THE BEAR COMES HOME by Rafi Zabor

THE BEAR COMES HOME

KIRKUS REVIEW

 Bewilderingly brilliant, frequently frustrating, archly hip debut about a mystically inclined, talking, alto sax-playing bear and the cruel, loving, or merely befuddled Manhattanites who ultimately help him achieve jazz satori. Taking more from Kafka than Disney, Zabor, a jazz drummer and music journalist, introduces us to the unusually gifted Bear, who is suffering the existential angst that comes from dancing and passing the hat on Manhattan's mean streets. One night Bear dons a raincoat and a dark hat, packs up his alto, and sneaks into a jazz club, where he jams with Lester Bowie and Art Blythe, who, like most human inhabitants of the cool, cynical, pearls-before-swine jazz world that Zabor knows so well, are more impressed with Bear's extraordinary sax chops than the fact that he's a bear that talks. Even Ornette Coleman is impressed, launching into a priceless speculation about the virtues of ``quadrupedal tone'' versus ``two-footed music.'' A subsequent club date, destined to become Bear's first album, ends in a police raid--evidently, animal acts, no matter how nonexploitative, require permits. So the Bear sits in jail, pining for fresh salmon while debating philosophy with a prison psychiatrist. Then jazz-world denizens join forces to spring Bear from jail, spiriting him off to Woodstock, where he can work on his album, ponder the mystical (but not physical--the eventual sex scenes are wonderfully gentle) impossibility of his love for a beautiful woman and prepare for his first tour. There are too many elliptical, navel-gazing meditations on mysticism, love, the imperfections of art--and on why the music business is so sleazy- -but, thankfully, there are also moments of satiric genius in Zabor's passionate portrait of an artist as a cool dude with fur. Hip, flip, sexy, and worldy-wise, with walk-ons by Charlie Haden and other jazz celebrities: a first novel that has the makings of a cult smash. (First serial to Musician)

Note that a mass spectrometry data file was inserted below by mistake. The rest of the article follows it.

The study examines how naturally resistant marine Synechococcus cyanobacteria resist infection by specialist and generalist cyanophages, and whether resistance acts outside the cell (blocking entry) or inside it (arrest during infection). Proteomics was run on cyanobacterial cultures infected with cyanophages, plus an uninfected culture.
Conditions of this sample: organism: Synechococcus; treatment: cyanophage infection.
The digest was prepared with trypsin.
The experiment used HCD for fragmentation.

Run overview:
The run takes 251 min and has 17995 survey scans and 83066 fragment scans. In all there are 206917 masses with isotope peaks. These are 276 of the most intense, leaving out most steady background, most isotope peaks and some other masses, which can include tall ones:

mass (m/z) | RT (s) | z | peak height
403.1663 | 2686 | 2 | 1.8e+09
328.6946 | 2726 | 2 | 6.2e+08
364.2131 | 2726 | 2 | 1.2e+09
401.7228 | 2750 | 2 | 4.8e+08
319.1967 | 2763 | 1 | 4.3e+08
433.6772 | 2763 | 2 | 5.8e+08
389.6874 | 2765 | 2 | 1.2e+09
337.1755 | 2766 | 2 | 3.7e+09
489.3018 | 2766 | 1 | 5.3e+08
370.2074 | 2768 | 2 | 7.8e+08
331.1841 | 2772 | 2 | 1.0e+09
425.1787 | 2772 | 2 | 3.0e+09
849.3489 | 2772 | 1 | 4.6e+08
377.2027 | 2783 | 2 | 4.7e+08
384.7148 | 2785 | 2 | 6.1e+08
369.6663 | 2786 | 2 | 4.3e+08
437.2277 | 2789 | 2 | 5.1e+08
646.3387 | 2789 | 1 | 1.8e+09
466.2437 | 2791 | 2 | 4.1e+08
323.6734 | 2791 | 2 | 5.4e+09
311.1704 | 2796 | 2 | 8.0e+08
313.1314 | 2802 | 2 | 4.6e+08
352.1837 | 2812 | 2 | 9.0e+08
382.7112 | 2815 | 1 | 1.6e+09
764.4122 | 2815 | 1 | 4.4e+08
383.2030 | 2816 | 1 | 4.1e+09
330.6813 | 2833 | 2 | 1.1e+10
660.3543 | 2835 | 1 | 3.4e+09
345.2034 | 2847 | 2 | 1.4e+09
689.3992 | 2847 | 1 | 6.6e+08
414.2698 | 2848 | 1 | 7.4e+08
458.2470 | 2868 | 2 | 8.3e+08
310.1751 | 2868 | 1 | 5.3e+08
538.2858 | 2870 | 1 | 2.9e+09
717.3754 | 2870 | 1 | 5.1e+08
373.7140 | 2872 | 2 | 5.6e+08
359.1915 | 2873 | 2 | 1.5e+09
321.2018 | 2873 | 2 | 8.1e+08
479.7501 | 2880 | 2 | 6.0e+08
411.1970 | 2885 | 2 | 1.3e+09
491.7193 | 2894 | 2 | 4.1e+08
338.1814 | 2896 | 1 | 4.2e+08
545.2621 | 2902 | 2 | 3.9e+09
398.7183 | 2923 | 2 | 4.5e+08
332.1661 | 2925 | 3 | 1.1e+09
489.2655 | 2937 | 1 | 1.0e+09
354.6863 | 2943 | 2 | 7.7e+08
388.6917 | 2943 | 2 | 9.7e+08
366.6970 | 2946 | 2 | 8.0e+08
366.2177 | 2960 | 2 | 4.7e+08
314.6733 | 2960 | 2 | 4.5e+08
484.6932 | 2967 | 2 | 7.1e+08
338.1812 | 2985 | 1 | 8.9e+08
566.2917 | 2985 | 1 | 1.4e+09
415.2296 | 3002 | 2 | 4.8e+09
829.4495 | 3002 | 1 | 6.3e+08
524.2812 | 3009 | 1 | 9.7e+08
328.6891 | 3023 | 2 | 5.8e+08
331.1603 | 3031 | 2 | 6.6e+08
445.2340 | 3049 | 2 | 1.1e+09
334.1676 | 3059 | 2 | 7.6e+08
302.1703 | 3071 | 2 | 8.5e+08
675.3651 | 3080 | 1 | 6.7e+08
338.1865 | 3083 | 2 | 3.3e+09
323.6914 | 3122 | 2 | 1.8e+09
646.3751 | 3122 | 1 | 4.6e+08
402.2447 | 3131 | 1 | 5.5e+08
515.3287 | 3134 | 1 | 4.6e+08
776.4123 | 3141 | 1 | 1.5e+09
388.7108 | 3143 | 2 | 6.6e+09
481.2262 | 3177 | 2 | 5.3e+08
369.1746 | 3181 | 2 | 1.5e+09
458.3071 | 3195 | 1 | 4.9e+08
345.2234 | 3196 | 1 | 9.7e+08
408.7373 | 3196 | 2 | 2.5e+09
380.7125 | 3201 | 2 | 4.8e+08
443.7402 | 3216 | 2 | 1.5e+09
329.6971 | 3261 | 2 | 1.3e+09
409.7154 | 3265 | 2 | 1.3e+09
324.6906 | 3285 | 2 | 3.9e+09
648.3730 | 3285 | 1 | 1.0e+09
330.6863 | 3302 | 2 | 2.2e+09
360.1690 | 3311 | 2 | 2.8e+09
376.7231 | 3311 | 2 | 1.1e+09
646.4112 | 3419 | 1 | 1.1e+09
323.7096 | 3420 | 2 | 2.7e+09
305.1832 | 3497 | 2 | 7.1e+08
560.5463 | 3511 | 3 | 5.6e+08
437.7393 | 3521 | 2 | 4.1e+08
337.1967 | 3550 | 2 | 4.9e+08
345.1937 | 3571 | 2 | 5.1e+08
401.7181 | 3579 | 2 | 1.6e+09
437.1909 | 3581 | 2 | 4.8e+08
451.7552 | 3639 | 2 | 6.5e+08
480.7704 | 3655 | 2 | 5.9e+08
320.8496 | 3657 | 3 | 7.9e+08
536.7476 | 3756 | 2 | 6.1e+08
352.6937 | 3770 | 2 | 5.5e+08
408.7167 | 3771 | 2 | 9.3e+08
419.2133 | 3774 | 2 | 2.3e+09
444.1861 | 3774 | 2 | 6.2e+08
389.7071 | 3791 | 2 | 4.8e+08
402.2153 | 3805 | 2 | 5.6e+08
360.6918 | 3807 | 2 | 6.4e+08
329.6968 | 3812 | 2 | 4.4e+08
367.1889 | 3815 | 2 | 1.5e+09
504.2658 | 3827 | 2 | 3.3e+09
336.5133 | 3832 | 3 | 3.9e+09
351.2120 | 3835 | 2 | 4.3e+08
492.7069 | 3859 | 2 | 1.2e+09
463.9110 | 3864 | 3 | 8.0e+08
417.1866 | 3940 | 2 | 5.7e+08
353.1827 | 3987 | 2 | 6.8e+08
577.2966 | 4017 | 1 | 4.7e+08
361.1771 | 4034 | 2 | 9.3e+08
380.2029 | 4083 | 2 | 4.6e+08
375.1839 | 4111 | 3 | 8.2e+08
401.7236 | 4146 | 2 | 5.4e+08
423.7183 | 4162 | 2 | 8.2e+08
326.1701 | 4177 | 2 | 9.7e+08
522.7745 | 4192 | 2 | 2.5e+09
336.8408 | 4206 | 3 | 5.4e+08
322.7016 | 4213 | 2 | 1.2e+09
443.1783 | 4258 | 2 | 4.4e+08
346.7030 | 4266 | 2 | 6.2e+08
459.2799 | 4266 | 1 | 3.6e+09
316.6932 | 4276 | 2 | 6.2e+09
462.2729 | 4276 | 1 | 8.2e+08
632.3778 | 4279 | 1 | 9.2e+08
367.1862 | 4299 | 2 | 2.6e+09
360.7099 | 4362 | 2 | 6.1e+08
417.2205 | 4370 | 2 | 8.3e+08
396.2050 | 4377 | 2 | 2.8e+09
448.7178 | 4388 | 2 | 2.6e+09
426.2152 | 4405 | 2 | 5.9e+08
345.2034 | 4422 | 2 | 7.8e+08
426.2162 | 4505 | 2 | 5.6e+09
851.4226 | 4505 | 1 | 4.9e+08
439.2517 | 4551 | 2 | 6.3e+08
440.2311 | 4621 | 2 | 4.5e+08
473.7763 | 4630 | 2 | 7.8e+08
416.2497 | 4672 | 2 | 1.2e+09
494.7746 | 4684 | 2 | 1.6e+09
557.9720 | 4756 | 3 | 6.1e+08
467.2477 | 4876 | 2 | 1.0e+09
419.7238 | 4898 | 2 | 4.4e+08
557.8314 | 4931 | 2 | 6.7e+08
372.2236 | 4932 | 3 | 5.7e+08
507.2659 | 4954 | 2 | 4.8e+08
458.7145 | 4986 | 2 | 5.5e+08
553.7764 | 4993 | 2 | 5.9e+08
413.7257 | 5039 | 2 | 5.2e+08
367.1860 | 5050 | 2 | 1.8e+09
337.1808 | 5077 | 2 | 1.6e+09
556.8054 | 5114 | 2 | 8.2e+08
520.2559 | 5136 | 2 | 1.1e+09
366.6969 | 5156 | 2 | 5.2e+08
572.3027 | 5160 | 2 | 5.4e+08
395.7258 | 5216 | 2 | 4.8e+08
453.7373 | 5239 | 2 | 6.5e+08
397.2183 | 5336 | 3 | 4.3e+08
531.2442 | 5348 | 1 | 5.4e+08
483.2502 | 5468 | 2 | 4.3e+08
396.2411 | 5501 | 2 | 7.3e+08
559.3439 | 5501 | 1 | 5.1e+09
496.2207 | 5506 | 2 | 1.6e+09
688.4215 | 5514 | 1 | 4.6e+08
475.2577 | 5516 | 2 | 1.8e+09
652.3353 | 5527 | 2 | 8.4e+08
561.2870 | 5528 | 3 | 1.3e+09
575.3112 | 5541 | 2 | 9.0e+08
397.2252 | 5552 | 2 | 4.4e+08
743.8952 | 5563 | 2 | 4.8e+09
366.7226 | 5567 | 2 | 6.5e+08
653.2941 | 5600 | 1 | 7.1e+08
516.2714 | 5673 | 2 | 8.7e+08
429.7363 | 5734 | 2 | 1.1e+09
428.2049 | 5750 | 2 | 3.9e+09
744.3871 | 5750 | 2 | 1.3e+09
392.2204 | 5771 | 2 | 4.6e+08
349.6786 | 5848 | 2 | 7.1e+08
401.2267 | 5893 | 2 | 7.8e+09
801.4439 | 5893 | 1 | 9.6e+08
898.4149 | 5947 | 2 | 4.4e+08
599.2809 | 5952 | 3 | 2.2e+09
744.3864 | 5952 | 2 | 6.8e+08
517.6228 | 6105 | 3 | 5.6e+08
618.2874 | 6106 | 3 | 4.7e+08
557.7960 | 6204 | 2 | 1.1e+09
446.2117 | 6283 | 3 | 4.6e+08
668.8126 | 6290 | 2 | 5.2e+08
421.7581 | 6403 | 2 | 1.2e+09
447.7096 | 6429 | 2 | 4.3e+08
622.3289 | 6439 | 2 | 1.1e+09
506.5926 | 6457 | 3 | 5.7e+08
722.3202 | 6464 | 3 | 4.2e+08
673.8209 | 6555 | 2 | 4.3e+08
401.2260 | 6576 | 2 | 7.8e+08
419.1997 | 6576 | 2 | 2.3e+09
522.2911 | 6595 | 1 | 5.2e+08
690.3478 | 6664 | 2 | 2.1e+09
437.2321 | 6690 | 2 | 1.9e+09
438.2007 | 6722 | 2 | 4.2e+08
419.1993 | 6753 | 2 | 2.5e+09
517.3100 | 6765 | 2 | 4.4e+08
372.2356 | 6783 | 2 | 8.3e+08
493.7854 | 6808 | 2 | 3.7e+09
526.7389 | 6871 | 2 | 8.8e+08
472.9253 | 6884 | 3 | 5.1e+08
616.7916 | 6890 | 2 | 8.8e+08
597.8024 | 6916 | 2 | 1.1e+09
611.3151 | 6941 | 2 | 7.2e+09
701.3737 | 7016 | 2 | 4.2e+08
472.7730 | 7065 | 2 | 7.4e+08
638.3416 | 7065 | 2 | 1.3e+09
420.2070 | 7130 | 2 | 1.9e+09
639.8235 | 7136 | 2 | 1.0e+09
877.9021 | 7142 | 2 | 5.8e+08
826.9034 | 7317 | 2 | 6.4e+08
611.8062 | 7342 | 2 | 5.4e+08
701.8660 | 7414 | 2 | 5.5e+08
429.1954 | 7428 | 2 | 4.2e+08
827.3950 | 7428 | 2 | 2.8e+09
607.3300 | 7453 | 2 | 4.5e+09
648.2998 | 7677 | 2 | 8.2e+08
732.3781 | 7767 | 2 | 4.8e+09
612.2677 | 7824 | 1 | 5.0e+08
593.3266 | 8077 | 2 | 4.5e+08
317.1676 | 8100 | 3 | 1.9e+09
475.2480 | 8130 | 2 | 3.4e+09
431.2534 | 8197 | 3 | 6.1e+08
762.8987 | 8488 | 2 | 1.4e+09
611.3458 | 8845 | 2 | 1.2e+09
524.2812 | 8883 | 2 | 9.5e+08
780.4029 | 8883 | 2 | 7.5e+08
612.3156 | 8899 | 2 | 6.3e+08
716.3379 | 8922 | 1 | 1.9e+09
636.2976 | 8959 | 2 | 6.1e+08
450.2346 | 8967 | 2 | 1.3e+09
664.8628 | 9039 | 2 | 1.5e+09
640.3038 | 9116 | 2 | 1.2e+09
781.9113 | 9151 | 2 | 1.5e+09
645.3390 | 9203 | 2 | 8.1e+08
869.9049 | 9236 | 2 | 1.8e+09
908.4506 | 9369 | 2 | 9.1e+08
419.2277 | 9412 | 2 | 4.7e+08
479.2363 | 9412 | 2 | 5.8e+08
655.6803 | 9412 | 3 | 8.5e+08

Pub Date: July 21st, 1997
ISBN: 0-393-04037-2
Page count: 480pp
Publisher: Norton
Review Posted Online:
Kirkus Reviews Issue: June 15th, 1997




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